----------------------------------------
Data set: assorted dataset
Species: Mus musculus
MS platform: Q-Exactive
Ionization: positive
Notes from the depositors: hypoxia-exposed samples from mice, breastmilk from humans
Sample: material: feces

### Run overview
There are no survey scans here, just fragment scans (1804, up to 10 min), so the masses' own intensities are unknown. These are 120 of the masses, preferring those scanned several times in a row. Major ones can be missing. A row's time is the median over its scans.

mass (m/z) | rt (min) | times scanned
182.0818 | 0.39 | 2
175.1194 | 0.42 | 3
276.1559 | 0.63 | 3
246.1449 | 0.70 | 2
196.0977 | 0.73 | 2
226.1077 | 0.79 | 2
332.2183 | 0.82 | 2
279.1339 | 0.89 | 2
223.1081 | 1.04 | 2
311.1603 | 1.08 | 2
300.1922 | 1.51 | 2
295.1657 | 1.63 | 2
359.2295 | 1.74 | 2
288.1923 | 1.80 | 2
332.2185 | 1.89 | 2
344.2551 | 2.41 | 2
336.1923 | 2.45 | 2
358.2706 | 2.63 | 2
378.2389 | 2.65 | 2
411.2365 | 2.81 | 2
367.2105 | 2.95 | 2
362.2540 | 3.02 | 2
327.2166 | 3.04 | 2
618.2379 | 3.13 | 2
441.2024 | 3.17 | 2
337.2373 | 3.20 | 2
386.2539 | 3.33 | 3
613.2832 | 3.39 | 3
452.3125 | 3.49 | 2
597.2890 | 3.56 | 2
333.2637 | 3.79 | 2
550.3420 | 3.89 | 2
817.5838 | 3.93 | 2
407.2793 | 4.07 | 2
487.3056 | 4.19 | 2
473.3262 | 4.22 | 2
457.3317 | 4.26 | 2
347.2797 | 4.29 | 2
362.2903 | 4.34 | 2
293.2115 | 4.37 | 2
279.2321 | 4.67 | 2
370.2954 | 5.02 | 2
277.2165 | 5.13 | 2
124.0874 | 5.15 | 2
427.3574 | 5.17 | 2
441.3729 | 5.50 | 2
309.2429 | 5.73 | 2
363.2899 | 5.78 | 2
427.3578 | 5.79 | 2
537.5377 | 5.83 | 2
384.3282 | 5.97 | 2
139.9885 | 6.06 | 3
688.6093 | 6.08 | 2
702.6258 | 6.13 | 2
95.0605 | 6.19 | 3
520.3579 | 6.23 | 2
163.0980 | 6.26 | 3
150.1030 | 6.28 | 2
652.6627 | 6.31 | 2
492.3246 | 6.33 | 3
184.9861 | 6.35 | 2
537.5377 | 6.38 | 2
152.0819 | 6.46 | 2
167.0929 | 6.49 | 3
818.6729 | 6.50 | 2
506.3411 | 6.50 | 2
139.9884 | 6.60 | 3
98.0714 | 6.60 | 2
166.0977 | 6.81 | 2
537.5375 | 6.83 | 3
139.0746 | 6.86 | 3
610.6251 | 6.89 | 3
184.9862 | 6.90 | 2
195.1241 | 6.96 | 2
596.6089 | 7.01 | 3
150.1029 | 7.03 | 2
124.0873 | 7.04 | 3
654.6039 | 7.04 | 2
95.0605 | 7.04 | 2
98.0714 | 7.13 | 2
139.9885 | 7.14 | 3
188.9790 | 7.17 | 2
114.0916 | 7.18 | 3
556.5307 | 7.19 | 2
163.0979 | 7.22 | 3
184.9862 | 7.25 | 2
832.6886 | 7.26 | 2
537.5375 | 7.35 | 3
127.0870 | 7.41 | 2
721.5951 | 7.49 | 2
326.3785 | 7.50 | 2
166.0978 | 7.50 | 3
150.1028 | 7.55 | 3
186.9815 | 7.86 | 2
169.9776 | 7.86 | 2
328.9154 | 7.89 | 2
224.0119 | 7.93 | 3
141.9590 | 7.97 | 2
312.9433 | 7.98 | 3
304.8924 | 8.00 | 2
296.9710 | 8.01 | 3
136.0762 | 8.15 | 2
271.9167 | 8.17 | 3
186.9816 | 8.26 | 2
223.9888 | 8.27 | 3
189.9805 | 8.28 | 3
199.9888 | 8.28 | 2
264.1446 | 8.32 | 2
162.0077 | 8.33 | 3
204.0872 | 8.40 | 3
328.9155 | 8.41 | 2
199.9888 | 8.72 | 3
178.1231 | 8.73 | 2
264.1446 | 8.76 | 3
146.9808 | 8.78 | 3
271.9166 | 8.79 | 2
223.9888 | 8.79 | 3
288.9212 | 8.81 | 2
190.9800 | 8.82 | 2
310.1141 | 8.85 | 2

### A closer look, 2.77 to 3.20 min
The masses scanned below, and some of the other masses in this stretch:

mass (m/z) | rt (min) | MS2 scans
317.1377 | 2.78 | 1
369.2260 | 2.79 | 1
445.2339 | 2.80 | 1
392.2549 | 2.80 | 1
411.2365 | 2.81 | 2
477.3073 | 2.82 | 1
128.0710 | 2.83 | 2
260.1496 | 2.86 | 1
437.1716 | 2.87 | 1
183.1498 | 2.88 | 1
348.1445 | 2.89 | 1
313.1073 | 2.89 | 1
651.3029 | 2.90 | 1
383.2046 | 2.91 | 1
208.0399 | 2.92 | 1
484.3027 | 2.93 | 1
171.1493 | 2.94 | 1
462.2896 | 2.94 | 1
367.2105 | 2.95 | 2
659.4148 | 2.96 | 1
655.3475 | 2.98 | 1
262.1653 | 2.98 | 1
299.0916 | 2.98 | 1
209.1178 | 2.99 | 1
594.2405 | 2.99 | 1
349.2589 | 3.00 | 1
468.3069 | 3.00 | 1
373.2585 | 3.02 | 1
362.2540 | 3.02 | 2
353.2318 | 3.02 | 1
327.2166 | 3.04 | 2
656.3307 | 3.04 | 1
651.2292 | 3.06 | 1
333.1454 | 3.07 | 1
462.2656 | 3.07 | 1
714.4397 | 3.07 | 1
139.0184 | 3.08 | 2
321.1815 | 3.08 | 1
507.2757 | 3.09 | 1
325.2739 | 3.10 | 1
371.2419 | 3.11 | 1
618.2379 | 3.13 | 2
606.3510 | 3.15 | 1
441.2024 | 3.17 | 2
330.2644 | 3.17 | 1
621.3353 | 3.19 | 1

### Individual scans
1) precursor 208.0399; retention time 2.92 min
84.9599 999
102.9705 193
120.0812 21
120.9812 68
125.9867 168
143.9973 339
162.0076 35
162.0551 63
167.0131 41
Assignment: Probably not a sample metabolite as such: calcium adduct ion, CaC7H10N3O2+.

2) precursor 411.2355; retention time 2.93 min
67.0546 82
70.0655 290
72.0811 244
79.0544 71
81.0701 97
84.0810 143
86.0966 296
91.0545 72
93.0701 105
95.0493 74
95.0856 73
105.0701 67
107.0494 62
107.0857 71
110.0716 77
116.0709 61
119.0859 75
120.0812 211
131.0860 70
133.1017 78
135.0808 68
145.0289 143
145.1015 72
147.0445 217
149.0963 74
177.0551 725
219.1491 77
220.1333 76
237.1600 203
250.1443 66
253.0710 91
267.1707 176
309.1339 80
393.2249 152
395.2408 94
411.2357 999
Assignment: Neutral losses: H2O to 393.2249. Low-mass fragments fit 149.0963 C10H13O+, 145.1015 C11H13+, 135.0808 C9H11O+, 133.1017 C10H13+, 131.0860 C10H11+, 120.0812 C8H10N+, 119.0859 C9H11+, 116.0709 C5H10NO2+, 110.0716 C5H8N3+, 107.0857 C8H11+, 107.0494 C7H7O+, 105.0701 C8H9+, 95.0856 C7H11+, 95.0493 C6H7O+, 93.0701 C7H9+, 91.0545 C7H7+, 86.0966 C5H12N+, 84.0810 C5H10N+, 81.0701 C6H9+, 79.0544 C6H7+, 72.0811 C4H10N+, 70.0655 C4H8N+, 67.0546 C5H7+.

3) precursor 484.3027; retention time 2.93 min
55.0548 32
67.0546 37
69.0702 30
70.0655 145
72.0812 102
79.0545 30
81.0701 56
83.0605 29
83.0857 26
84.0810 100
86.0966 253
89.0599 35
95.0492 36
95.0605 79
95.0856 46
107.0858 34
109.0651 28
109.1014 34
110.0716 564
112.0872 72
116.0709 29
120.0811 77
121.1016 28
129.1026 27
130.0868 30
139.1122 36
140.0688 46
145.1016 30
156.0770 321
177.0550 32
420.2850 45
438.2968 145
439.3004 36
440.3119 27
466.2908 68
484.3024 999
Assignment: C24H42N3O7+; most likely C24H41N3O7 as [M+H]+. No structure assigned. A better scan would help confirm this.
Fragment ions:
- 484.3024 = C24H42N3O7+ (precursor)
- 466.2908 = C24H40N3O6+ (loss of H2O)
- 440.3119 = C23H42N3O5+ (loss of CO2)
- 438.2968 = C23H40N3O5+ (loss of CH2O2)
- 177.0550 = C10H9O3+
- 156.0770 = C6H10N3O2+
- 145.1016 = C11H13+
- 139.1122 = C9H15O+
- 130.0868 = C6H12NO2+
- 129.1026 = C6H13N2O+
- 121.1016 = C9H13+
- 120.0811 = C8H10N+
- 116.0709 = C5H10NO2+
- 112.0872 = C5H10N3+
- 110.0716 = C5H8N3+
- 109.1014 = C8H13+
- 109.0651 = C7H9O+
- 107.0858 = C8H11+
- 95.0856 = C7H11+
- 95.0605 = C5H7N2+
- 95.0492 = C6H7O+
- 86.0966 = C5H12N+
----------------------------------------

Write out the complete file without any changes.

Data set: assorted dataset
Species: Mus musculus
MS platform: Q-Exactive
Ionization: positive
Notes from the depositors: hypoxia-exposed samples from mice, breastmilk from humans
Sample: material: feces

### Run overview
There are no survey scans here, just fragment scans (1804, up to 10 min), so the masses' own intensities are unknown. These are 120 of the masses, preferring those scanned several times in a row. Major ones can be missing. A row's time is the median over its scans.

mass (m/z) | rt (min) | times scanned
182.0818 | 0.39 | 2
175.1194 | 0.42 | 3
276.1559 | 0.63 | 3
246.1449 | 0.70 | 2
196.0977 | 0.73 | 2
226.1077 | 0.79 | 2
332.2183 | 0.82 | 2
279.1339 | 0.89 | 2
223.1081 | 1.04 | 2
311.1603 | 1.08 | 2
300.1922 | 1.51 | 2
295.1657 | 1.63 | 2
359.2295 | 1.74 | 2
288.1923 | 1.80 | 2
332.2185 | 1.89 | 2
344.2551 | 2.41 | 2
336.1923 | 2.45 | 2
358.2706 | 2.63 | 2
378.2389 | 2.65 | 2
411.2365 | 2.81 | 2
367.2105 | 2.95 | 2
362.2540 | 3.02 | 2
327.2166 | 3.04 | 2
618.2379 | 3.13 | 2
441.2024 | 3.17 | 2
337.2373 | 3.20 | 2
386.2539 | 3.33 | 3
613.2832 | 3.39 | 3
452.3125 | 3.49 | 2
597.2890 | 3.56 | 2
333.2637 | 3.79 | 2
550.3420 | 3.89 | 2
817.5838 | 3.93 | 2
407.2793 | 4.07 | 2
487.3056 | 4.19 | 2
473.3262 | 4.22 | 2
457.3317 | 4.26 | 2
347.2797 | 4.29 | 2
362.2903 | 4.34 | 2
293.2115 | 4.37 | 2
279.2321 | 4.67 | 2
370.2954 | 5.02 | 2
277.2165 | 5.13 | 2
124.0874 | 5.15 | 2
427.3574 | 5.17 | 2
441.3729 | 5.50 | 2
309.2429 | 5.73 | 2
363.2899 | 5.78 | 2
427.3578 | 5.79 | 2
537.5377 | 5.83 | 2
384.3282 | 5.97 | 2
139.9885 | 6.06 | 3
688.6093 | 6.08 | 2
702.6258 | 6.13 | 2
95.0605 | 6.19 | 3
520.3579 | 6.23 | 2
163.0980 | 6.26 | 3
150.1030 | 6.28 | 2
652.6627 | 6.31 | 2
492.3246 | 6.33 | 3
184.9861 | 6.35 | 2
537.5377 | 6.38 | 2
152.0819 | 6.46 | 2
167.0929 | 6.49 | 3
818.6729 | 6.50 | 2
506.3411 | 6.50 | 2
139.9884 | 6.60 | 3
98.0714 | 6.60 | 2
166.0977 | 6.81 | 2
537.5375 | 6.83 | 3
139.0746 | 6.86 | 3
610.6251 | 6.89 | 3
184.9862 | 6.90 | 2
195.1241 | 6.96 | 2
596.6089 | 7.01 | 3
150.1029 | 7.03 | 2
124.0873 | 7.04 | 3
654.6039 | 7.04 | 2
95.0605 | 7.04 | 2
98.0714 | 7.13 | 2
139.9885 | 7.14 | 3
188.9790 | 7.17 | 2
114.0916 | 7.18 | 3
556.5307 | 7.19 | 2
163.0979 | 7.22 | 3
184.9862 | 7.25 | 2
832.6886 | 7.26 | 2
537.5375 | 7.35 | 3
127.0870 | 7.41 | 2
721.5951 | 7.49 | 2
326.3785 | 7.50 | 2
166.0978 | 7.50 | 3
150.1028 | 7.55 | 3
186.9815 | 7.86 | 2
169.9776 | 7.86 | 2
328.9154 | 7.89 | 2
224.0119 | 7.93 | 3
141.9590 | 7.97 | 2
312.9433 | 7.98 | 3
304.8924 | 8.00 | 2
296.9710 | 8.01 | 3
136.0762 | 8.15 | 2
271.9167 | 8.17 | 3
186.9816 | 8.26 | 2
223.9888 | 8.27 | 3
189.9805 | 8.28 | 3
199.9888 | 8.28 | 2
264.1446 | 8.32 | 2
162.0077 | 8.33 | 3
204.0872 | 8.40 | 3
328.9155 | 8.41 | 2
199.9888 | 8.72 | 3
178.1231 | 8.73 | 2
264.1446 | 8.76 | 3
146.9808 | 8.78 | 3
271.9166 | 8.79 | 2
223.9888 | 8.79 | 3
288.9212 | 8.81 | 2
190.9800 | 8.82 | 2
310.1141 | 8.85 | 2

### A closer look, 2.77 to 3.20 min
The masses scanned below, and some of the other masses in this stretch:

mass (m/z) | rt (min) | MS2 scans
317.1377 | 2.78 | 1
369.2260 | 2.79 | 1
445.2339 | 2.80 | 1
392.2549 | 2.80 | 1
411.2365 | 2.81 | 2
477.3073 | 2.82 | 1
128.0710 | 2.83 | 2
260.1496 | 2.86 | 1
437.1716 | 2.87 | 1
183.1498 | 2.88 | 1
348.1445 | 2.89 | 1
313.1073 | 2.89 | 1
651.3029 | 2.90 | 1
383.2046 | 2.91 | 1
208.0399 | 2.92 | 1
484.3027 | 2.93 | 1
171.1493 | 2.94 | 1
462.2896 | 2.94 | 1
367.2105 | 2.95 | 2
659.4148 | 2.96 | 1
655.3475 | 2.98 | 1
262.1653 | 2.98 | 1
299.0916 | 2.98 | 1
209.1178 | 2.99 | 1
594.2405 | 2.99 | 1
349.2589 | 3.00 | 1
468.3069 | 3.00 | 1
373.2585 | 3.02 | 1
362.2540 | 3.02 | 2
353.2318 | 3.02 | 1
327.2166 | 3.04 | 2
656.3307 | 3.04 | 1
651.2292 | 3.06 | 1
333.1454 | 3.07 | 1
462.2656 | 3.07 | 1
714.4397 | 3.07 | 1
139.0184 | 3.08 | 2
321.1815 | 3.08 | 1
507.2757 | 3.09 | 1
325.2739 | 3.10 | 1
371.2419 | 3.11 | 1
618.2379 | 3.13 | 2
606.3510 | 3.15 | 1
441.2024 | 3.17 | 2
330.2644 | 3.17 | 1
621.3353 | 3.19 | 1

### Individual scans
1) precursor 208.0399; retention time 2.92 min
84.9599 999
102.9705 193
120.0812 21
120.9812 68
125.9867 168
143.9973 339
162.0076 35
162.0551 63
167.0131 41
Assignment: Probably not a sample metabolite as such: calcium adduct ion, CaC7H10N3O2+.

2) precursor 411.2355; retention time 2.93 min
67.0546 82
70.0655 290
72.0811 244
79.0544 71
81.0701 97
84.0810 143
86.0966 296
91.0545 72
93.0701 105
95.0493 74
95.0856 73
105.0701 67
107.0494 62
107.0857 71
110.0716 77
116.0709 61
119.0859 75
120.0812 211
131.0860 70
133.1017 78
135.0808 68
145.0289 143
145.1015 72
147.0445 217
149.0963 74
177.0551 725
219.1491 77
220.1333 76
237.1600 203
250.1443 66
253.0710 91
267.1707 176
309.1339 80
393.2249 152
395.2408 94
411.2357 999
Assignment: Neutral losses: H2O to 393.2249. Low-mass fragments fit 149.0963 C10H13O+, 145.1015 C11H13+, 135.0808 C9H11O+, 133.1017 C10H13+, 131.0860 C10H11+, 120.0812 C8H10N+, 119.0859 C9H11+, 116.0709 C5H10NO2+, 110.0716 C5H8N3+, 107.0857 C8H11+, 107.0494 C7H7O+, 105.0701 C8H9+, 95.0856 C7H11+, 95.0493 C6H7O+, 93.0701 C7H9+, 91.0545 C7H7+, 86.0966 C5H12N+, 84.0810 C5H10N+, 81.0701 C6H9+, 79.0544 C6H7+, 72.0811 C4H10N+, 70.0655 C4H8N+, 67.0546 C5H7+.

3) precursor 484.3027; retention time 2.93 min
55.0548 32
67.0546 37
69.0702 30
70.0655 145
72.0812 102
79.0545 30
81.0701 56
83.0605 29
83.0857 26
84.0810 100
86.0966 253
89.0599 35
95.0492 36
95.0605 79
95.0856 46
107.0858 34
109.0651 28
109.1014 34
110.0716 564
112.0872 72
116.0709 29
120.0811 77
121.1016 28
129.1026 27
130.0868 30
139.1122 36
140.0688 46
145.1016 30
156.0770 321
177.0550 32
420.2850 45
438.2968 145
439.3004 36
440.3119 27
466.2908 68
484.3024 999
Assignment: C24H42N3O7+; most likely C24H41N3O7 as [M+H]+. No structure assigned. A better scan would help confirm this.
Fragment ions:
- 484.3024 = C24H42N3O7+ (precursor)
- 466.2908 = C24H40N3O6+ (loss of H2O)
- 440.3119 = C23H42N3O5+ (loss of CO2)
- 438.2968 = C23H40N3O5+ (loss of CH2O2)
- 177.0550 = C10H9O3+
- 156.0770 = C6H10N3O2+
- 145.1016 = C11H13+
- 139.1122 = C9H15O+
- 130.0868 = C6H12NO2+
- 129.1026 = C6H13N2O+
- 121.1016 = C9H13+
- 120.0811 = C8H10N+
- 116.0709 = C5H10NO2+
- 112.0872 = C5H10N3+
- 110.0716 = C5H8N3+
- 109.1014 = C8H13+
- 109.0651 = C7H9O+
- 107.0858 = C8H11+
- 95.0856 = C7H11+
- 95.0605 = C5H7N2+
- 95.0492 = C6H7O+
- 86.0966 = C5H12N+